Music streaming monster Spotify boasts some 60 million users. That’s nearly the population of the two biggest states, California and Texas, combined. But only 15 million—just 25%—of those subscribers actually shell out for the premium service, which means the vast majority of the service’s business model depends on less-lucrative advertiser support. And if Apple has its way in convincing major record labels to cease participating in that free basic membership, Spotify would suddenly find itself in trouble, a fallen giant on a digital beanstalk.
With the re-launch of its Beats streaming service imminent, the Mac mafia doesn’t want, or intend, to offer any no-charge options beyond an initial free trial, a method that is right up the alley mega-labels such as Warner Music Group, Universal Music Group, and Sony are lurking in.
“We want to accelerate paid subscription,” Universal honcho Lucian Grange told the Code/Media conference earlier this year. “Ad-funded on-demand is not going to sustain the entire ecosystem of the creators as well as the investors.”
Basically, they want to make more money. It’s understandable considering the music industry has been folding up like a salted slug ever since Steve Jobs dropped his iTunes bomb on it a decade ago. And now even digital sales are declining for the second year in a row, as more and more people flock to the streaming model. The future is clearly streaming, but that means, in order for corporate music megaliths to maintain their financial status quo—or even viability—the average person needs to start coughing up some more cash for their tunes.
Luckily for the labels, Apple likes to make money, too. And they’re really, really good at it, often allegedly resorting to less-than-savory methods to maintain a happy bottom line. It’s the “less than savory” accusations that reportedly has those killjoys at the Department of Justice sniffing around, especially with Apple losing that pesky eBook antitrust suit to the tune of nearly half a billion dollars.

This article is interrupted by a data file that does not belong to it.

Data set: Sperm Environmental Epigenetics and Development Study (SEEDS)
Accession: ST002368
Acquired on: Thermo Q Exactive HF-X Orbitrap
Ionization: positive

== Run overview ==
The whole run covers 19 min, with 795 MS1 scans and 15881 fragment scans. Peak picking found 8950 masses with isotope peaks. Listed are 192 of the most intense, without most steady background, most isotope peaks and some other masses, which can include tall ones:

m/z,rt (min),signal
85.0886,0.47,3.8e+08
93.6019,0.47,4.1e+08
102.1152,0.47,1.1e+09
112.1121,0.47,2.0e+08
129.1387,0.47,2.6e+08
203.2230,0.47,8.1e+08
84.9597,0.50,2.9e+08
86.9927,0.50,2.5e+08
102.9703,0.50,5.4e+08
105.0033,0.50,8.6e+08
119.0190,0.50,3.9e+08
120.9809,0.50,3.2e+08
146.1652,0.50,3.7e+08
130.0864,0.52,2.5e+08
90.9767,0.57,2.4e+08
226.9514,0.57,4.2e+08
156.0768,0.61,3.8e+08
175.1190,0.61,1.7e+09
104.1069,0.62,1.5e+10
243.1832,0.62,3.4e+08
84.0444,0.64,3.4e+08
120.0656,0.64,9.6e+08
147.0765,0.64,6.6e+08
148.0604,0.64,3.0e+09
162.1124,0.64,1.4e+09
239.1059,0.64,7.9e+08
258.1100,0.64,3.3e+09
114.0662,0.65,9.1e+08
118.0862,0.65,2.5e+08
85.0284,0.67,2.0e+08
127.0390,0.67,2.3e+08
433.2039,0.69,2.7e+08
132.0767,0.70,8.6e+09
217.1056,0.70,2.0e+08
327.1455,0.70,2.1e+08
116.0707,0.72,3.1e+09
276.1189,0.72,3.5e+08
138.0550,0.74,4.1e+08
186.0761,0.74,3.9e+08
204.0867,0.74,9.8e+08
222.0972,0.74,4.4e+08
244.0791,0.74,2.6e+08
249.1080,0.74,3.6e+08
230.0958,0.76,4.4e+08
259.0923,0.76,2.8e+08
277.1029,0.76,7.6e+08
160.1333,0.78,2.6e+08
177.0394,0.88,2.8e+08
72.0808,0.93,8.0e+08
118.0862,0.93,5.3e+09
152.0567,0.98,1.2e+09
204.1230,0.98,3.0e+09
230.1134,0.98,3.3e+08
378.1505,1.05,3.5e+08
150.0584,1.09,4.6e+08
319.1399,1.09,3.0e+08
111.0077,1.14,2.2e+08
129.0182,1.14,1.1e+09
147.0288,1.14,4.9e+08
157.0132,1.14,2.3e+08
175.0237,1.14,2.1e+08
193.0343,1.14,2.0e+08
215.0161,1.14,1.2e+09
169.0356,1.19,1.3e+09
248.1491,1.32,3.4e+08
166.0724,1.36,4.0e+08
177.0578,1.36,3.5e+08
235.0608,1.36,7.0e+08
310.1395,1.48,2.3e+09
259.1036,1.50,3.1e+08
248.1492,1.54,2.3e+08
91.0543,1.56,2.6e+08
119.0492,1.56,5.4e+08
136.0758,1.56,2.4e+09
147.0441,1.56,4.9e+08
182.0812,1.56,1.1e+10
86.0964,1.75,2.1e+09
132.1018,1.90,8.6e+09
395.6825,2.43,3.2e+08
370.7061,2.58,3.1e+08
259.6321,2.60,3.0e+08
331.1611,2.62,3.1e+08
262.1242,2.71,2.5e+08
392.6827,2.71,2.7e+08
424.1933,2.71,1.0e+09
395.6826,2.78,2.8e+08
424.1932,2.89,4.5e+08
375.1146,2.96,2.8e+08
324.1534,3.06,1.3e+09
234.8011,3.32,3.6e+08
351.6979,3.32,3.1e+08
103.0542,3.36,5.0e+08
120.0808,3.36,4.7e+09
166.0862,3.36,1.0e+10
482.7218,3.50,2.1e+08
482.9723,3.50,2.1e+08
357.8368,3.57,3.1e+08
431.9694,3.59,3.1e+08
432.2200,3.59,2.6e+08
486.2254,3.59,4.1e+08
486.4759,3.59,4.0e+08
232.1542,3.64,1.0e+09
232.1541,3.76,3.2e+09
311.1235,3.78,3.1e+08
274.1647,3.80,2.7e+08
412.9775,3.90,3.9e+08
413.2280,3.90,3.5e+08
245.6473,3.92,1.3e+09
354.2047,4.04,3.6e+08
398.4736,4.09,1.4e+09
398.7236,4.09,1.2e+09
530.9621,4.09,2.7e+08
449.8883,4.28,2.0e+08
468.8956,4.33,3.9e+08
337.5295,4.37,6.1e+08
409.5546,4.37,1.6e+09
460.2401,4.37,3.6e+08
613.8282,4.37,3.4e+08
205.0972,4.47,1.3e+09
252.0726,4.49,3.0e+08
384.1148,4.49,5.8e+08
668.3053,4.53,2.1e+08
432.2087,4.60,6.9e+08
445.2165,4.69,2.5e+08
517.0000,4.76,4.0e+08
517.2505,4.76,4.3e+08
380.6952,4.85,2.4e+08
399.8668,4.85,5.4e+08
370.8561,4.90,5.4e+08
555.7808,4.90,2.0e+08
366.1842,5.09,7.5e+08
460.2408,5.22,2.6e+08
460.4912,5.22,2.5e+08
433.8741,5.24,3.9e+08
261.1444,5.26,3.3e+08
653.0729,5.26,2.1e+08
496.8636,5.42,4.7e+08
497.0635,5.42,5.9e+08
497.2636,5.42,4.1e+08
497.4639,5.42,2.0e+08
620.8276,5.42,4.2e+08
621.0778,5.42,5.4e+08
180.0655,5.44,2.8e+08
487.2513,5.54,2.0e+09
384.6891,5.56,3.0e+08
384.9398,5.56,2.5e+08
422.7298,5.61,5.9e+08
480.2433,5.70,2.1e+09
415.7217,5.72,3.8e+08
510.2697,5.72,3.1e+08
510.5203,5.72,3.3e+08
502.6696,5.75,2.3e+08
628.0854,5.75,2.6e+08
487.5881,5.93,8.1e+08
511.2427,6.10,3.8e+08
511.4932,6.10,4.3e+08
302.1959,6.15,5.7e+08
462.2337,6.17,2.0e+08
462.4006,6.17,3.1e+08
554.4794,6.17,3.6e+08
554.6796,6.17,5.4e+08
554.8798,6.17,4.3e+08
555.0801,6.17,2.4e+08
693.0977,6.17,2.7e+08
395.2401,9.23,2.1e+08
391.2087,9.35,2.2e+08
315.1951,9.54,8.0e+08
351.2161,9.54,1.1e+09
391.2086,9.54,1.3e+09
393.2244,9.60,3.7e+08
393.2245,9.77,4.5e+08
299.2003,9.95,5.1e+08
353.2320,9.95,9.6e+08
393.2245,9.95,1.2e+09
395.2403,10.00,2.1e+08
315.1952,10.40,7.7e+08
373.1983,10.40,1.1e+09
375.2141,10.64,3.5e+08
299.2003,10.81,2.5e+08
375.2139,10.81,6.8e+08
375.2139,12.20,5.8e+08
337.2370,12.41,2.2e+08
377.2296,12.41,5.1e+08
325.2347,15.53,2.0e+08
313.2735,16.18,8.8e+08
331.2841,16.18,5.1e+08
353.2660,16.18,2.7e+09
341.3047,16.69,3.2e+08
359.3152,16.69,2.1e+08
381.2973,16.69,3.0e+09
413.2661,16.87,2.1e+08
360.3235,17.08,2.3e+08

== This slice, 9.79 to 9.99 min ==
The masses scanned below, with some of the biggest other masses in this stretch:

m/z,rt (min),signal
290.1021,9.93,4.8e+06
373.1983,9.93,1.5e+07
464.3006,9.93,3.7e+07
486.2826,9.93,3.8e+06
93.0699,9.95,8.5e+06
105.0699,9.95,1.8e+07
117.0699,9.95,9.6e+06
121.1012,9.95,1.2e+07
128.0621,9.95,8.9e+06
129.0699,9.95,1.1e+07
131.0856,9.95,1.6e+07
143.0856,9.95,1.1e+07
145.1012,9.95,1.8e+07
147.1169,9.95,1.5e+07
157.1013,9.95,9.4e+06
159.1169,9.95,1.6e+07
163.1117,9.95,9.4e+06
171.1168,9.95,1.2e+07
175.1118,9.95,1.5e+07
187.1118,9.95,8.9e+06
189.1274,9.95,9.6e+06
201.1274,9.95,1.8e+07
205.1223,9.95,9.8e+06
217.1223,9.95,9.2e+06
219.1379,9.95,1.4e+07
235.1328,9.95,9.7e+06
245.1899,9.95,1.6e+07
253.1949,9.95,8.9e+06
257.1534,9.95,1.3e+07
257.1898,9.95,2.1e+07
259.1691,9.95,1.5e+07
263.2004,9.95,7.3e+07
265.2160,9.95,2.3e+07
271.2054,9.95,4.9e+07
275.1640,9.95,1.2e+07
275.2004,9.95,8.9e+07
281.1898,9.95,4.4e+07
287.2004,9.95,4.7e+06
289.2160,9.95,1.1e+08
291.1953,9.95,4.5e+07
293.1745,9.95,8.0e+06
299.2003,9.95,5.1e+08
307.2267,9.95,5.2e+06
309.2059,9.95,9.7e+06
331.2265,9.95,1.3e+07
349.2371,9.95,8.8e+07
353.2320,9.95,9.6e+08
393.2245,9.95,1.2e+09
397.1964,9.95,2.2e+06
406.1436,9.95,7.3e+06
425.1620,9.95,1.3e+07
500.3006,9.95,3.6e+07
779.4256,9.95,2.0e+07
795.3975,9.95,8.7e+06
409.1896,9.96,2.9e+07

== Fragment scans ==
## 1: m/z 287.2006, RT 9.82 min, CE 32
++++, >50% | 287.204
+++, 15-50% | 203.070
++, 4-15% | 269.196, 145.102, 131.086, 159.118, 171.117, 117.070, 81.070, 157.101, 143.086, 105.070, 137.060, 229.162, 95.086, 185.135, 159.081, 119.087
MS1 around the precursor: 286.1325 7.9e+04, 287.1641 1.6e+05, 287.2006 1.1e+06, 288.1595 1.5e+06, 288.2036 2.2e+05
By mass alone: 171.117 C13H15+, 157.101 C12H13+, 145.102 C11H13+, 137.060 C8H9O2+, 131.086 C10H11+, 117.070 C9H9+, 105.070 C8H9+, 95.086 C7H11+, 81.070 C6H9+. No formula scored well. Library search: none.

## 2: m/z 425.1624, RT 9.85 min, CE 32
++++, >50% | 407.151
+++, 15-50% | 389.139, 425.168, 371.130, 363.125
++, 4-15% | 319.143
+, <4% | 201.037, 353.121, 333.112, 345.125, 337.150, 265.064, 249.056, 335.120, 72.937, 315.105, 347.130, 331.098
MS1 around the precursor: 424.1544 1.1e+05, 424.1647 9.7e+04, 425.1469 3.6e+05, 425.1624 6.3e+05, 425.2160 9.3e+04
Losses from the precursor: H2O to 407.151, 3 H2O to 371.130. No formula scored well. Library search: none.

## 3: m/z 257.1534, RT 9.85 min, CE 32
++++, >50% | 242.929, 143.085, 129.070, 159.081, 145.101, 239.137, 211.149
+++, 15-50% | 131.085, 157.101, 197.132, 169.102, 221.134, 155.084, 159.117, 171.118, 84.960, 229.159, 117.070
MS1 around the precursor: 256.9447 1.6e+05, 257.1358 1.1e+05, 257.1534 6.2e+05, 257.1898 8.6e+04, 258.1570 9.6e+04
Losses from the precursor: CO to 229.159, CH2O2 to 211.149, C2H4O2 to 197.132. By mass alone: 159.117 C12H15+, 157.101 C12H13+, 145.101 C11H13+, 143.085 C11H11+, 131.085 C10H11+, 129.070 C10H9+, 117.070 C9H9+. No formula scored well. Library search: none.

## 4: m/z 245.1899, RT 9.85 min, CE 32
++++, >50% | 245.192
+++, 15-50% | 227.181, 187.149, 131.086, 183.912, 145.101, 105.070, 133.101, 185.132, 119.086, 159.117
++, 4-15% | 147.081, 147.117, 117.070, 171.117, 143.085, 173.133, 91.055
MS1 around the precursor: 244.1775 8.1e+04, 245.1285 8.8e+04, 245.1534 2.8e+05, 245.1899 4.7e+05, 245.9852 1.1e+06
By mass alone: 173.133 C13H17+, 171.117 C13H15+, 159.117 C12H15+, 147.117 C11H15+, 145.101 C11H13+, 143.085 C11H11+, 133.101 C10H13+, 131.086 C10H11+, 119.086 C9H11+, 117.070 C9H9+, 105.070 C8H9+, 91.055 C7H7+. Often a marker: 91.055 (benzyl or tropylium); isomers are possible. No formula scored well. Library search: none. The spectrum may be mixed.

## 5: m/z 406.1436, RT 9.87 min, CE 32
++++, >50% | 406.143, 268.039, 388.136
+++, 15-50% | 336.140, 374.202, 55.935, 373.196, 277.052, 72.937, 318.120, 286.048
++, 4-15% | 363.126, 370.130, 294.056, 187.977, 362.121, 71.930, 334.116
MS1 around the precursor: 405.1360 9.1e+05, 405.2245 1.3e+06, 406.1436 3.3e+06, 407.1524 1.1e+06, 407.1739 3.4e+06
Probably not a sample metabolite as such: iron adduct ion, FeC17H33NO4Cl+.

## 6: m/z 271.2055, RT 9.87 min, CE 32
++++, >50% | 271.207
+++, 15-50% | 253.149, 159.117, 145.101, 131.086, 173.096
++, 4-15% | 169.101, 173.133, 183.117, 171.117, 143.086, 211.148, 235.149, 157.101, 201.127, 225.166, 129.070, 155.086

Of course, that’s not such a punishing sum when you consider the iPhone maker has a cash reserve of $178 billion in its bank.
But it’s not just the DOJ that has interest in Apple’s music power moves. According to the New York Post, the European Union’s Competition Commission has started looking into whether Apple and other streaming services are in cahoots with labels to extinguish free subscription models.
For its part, Steve Jobs’ baby is planning on leveraging a combination of exclusive content, their near-ubiquitous market saturation, and the hard-to-tarnish hipster cool of the Apple name to leave the competition in the dust. Coupled with the same attitude inherited from Jobs himself at the birth of iTunes, and they have more than a fighting chance. But they’re in a crowded space. Even before Jay-Z and friends re-launched their Tidal service a couple weeks ago, the number of players in the streaming game was uncomfortably high.
Plus, let’s not forget that Spotify, the streaming world’s Coke to everyone else’s generic cola, still hasn’t done anything but consistently lose money every year, like its competitor Pandora, which paid Pharrell $2,700 for 43 million plays of his hit track, the ironically titled “Happy.”
No matter how you spin it, the whole racket comes out sounding pretty damn crummy. With news like this the norm, it’s certainly no surprise that vinyl record sales are at a 20-year high. Forget irony or nostalgia, the people just don’t want the bullshit.
Correction: A previous version of this story incorrectly said Spotify had paid Pharrell only $2,700 for streaming his song "Happy." Instead, it was competitor Pandora that paid him that. This article has been updated to reflect the correction.